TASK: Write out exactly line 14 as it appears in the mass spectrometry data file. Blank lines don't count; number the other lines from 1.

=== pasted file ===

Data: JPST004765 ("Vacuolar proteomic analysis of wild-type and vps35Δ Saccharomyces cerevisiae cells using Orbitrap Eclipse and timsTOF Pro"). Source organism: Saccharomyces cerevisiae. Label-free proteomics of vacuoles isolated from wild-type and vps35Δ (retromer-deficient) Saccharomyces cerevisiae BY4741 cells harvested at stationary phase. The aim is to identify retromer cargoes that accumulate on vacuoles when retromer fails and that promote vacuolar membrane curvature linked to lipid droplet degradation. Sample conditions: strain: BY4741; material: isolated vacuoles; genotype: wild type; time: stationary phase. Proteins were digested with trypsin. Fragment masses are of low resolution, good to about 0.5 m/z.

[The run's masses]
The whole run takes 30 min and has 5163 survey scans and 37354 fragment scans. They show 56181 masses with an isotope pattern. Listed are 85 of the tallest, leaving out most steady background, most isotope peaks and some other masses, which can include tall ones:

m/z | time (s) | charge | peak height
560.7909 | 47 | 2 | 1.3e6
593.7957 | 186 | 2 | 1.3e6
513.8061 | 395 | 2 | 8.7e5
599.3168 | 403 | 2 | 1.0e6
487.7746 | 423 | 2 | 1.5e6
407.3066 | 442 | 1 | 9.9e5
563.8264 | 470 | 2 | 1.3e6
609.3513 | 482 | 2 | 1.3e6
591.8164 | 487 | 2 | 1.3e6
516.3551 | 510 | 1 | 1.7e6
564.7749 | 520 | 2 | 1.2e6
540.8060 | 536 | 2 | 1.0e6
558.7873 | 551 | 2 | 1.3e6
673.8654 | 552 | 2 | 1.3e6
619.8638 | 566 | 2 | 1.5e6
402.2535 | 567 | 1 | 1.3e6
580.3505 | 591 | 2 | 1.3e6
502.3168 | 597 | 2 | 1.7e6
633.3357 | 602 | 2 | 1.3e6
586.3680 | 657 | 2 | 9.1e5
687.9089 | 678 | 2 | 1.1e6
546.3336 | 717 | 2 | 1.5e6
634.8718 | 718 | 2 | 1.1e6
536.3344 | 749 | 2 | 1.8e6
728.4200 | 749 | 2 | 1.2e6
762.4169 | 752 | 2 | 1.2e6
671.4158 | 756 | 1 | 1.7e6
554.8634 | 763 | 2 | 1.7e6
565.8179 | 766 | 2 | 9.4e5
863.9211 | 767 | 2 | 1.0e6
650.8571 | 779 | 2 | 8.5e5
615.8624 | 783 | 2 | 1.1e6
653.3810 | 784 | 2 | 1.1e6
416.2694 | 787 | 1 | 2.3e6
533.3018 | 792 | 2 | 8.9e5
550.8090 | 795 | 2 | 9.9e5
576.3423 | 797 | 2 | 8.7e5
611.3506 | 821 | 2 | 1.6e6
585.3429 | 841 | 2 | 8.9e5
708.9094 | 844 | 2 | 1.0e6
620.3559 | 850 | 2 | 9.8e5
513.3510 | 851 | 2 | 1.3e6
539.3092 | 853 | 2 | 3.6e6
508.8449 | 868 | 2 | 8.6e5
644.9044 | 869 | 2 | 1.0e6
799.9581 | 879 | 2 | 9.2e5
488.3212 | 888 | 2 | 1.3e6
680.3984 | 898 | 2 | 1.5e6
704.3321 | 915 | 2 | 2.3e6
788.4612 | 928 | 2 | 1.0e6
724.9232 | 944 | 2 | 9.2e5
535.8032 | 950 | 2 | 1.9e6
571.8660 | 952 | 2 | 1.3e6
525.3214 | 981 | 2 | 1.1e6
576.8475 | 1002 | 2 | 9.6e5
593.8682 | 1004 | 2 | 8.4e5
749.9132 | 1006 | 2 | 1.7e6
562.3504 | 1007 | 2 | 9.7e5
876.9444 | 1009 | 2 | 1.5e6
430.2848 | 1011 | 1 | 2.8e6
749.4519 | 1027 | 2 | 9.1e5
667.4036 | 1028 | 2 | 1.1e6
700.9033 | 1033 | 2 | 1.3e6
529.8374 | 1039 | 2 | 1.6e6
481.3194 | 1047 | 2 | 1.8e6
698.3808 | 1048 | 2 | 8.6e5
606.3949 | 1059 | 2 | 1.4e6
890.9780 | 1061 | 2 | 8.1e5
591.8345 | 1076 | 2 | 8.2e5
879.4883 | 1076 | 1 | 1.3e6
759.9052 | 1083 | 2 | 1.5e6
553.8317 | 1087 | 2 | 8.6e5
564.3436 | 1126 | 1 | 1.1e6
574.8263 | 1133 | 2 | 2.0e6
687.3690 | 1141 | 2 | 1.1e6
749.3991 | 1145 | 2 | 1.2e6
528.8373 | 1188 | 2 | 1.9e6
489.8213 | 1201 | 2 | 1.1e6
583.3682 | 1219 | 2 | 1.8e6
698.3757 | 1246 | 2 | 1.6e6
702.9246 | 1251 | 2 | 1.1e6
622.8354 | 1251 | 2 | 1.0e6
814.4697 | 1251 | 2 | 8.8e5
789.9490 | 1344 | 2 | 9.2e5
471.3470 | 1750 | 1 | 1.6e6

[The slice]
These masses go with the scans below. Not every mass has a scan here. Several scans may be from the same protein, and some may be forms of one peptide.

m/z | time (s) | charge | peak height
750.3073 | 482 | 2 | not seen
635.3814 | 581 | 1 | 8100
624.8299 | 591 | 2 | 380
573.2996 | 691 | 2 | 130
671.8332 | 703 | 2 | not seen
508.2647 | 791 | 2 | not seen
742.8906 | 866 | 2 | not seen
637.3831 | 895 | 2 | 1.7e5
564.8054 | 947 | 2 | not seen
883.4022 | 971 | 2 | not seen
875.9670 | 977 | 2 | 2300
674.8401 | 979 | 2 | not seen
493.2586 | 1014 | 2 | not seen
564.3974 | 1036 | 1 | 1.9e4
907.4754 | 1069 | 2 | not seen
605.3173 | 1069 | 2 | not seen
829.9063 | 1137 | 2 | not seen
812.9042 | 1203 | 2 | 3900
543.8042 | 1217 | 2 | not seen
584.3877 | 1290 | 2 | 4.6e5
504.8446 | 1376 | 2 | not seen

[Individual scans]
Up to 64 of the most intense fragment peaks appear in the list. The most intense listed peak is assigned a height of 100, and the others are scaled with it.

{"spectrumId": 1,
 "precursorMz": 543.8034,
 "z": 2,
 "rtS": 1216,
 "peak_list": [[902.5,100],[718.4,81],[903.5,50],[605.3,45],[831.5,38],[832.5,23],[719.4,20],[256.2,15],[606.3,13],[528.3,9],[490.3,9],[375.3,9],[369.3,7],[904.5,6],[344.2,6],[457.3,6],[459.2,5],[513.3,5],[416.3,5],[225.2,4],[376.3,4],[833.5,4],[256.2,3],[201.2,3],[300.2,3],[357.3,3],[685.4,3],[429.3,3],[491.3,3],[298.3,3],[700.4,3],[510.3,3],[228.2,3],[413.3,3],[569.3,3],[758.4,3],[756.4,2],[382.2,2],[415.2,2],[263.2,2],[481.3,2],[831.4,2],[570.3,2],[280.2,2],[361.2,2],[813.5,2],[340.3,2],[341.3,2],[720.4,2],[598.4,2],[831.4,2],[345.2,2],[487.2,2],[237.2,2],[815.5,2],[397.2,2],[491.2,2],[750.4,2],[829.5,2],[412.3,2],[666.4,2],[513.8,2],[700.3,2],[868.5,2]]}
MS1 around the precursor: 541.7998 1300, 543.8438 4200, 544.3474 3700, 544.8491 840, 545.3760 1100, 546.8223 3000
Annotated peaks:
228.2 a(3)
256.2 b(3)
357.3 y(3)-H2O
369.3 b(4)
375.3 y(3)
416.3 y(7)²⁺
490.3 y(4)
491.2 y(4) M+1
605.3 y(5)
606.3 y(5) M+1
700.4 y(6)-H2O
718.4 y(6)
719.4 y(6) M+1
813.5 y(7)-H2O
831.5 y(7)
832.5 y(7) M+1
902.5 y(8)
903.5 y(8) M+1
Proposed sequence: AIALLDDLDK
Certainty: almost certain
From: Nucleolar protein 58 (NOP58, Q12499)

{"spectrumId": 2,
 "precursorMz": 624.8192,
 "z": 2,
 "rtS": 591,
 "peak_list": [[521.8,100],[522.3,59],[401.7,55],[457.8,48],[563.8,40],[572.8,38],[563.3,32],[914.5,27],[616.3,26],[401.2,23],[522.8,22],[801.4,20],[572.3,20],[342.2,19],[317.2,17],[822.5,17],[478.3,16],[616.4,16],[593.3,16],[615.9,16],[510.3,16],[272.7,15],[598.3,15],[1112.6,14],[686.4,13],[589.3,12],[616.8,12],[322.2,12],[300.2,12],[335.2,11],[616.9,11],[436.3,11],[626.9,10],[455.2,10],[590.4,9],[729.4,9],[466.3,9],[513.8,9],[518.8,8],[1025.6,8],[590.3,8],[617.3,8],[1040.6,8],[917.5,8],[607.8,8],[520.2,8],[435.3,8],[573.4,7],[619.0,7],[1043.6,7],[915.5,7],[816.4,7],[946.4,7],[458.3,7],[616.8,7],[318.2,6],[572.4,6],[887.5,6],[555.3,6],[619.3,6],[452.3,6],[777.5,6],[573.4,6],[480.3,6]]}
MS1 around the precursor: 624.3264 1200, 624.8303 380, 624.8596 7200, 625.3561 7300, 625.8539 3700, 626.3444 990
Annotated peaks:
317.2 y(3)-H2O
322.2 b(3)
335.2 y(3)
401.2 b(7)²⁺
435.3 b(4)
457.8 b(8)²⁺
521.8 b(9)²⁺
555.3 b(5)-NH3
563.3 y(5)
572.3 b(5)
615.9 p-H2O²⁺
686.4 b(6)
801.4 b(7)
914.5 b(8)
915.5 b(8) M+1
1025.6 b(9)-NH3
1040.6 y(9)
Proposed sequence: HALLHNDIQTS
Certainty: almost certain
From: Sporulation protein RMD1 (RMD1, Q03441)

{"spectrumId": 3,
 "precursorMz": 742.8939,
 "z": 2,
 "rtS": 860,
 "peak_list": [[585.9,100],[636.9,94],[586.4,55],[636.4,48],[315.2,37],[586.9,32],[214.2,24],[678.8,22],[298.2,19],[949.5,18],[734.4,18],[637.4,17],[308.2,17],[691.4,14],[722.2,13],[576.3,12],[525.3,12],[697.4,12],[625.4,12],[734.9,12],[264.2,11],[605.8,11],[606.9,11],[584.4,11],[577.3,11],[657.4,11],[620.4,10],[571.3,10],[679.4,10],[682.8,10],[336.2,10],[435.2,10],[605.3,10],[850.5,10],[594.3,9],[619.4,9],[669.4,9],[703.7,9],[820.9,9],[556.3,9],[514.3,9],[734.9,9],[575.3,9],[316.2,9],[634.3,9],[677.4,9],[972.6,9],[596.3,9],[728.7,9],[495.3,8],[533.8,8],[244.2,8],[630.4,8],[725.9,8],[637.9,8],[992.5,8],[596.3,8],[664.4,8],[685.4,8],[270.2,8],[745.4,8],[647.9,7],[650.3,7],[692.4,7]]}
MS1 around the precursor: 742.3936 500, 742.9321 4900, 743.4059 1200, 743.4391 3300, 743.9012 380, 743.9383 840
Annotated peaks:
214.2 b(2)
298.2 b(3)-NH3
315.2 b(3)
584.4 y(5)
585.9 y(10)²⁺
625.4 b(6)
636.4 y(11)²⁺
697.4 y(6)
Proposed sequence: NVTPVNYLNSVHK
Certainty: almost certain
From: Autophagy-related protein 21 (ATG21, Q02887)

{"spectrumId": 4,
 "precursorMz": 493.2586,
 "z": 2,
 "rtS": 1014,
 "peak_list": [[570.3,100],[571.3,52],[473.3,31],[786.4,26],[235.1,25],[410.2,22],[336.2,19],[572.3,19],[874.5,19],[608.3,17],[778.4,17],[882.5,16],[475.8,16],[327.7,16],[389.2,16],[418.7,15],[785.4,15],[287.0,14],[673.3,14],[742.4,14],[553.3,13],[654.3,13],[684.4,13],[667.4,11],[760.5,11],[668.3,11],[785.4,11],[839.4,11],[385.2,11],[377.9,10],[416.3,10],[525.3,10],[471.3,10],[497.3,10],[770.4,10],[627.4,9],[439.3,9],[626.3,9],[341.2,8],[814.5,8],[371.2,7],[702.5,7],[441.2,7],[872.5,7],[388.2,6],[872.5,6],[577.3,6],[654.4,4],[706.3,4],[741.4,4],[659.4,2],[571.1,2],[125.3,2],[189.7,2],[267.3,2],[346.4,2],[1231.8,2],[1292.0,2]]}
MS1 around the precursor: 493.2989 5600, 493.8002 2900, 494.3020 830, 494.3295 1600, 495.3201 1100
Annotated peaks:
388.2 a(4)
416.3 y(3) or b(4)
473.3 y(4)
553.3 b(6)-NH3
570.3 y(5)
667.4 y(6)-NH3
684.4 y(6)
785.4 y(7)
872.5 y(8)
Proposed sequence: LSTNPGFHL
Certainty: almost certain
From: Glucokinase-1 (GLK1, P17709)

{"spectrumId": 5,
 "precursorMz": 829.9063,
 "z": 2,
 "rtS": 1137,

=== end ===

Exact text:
516.3551 | 510 | 1 | 1.7e6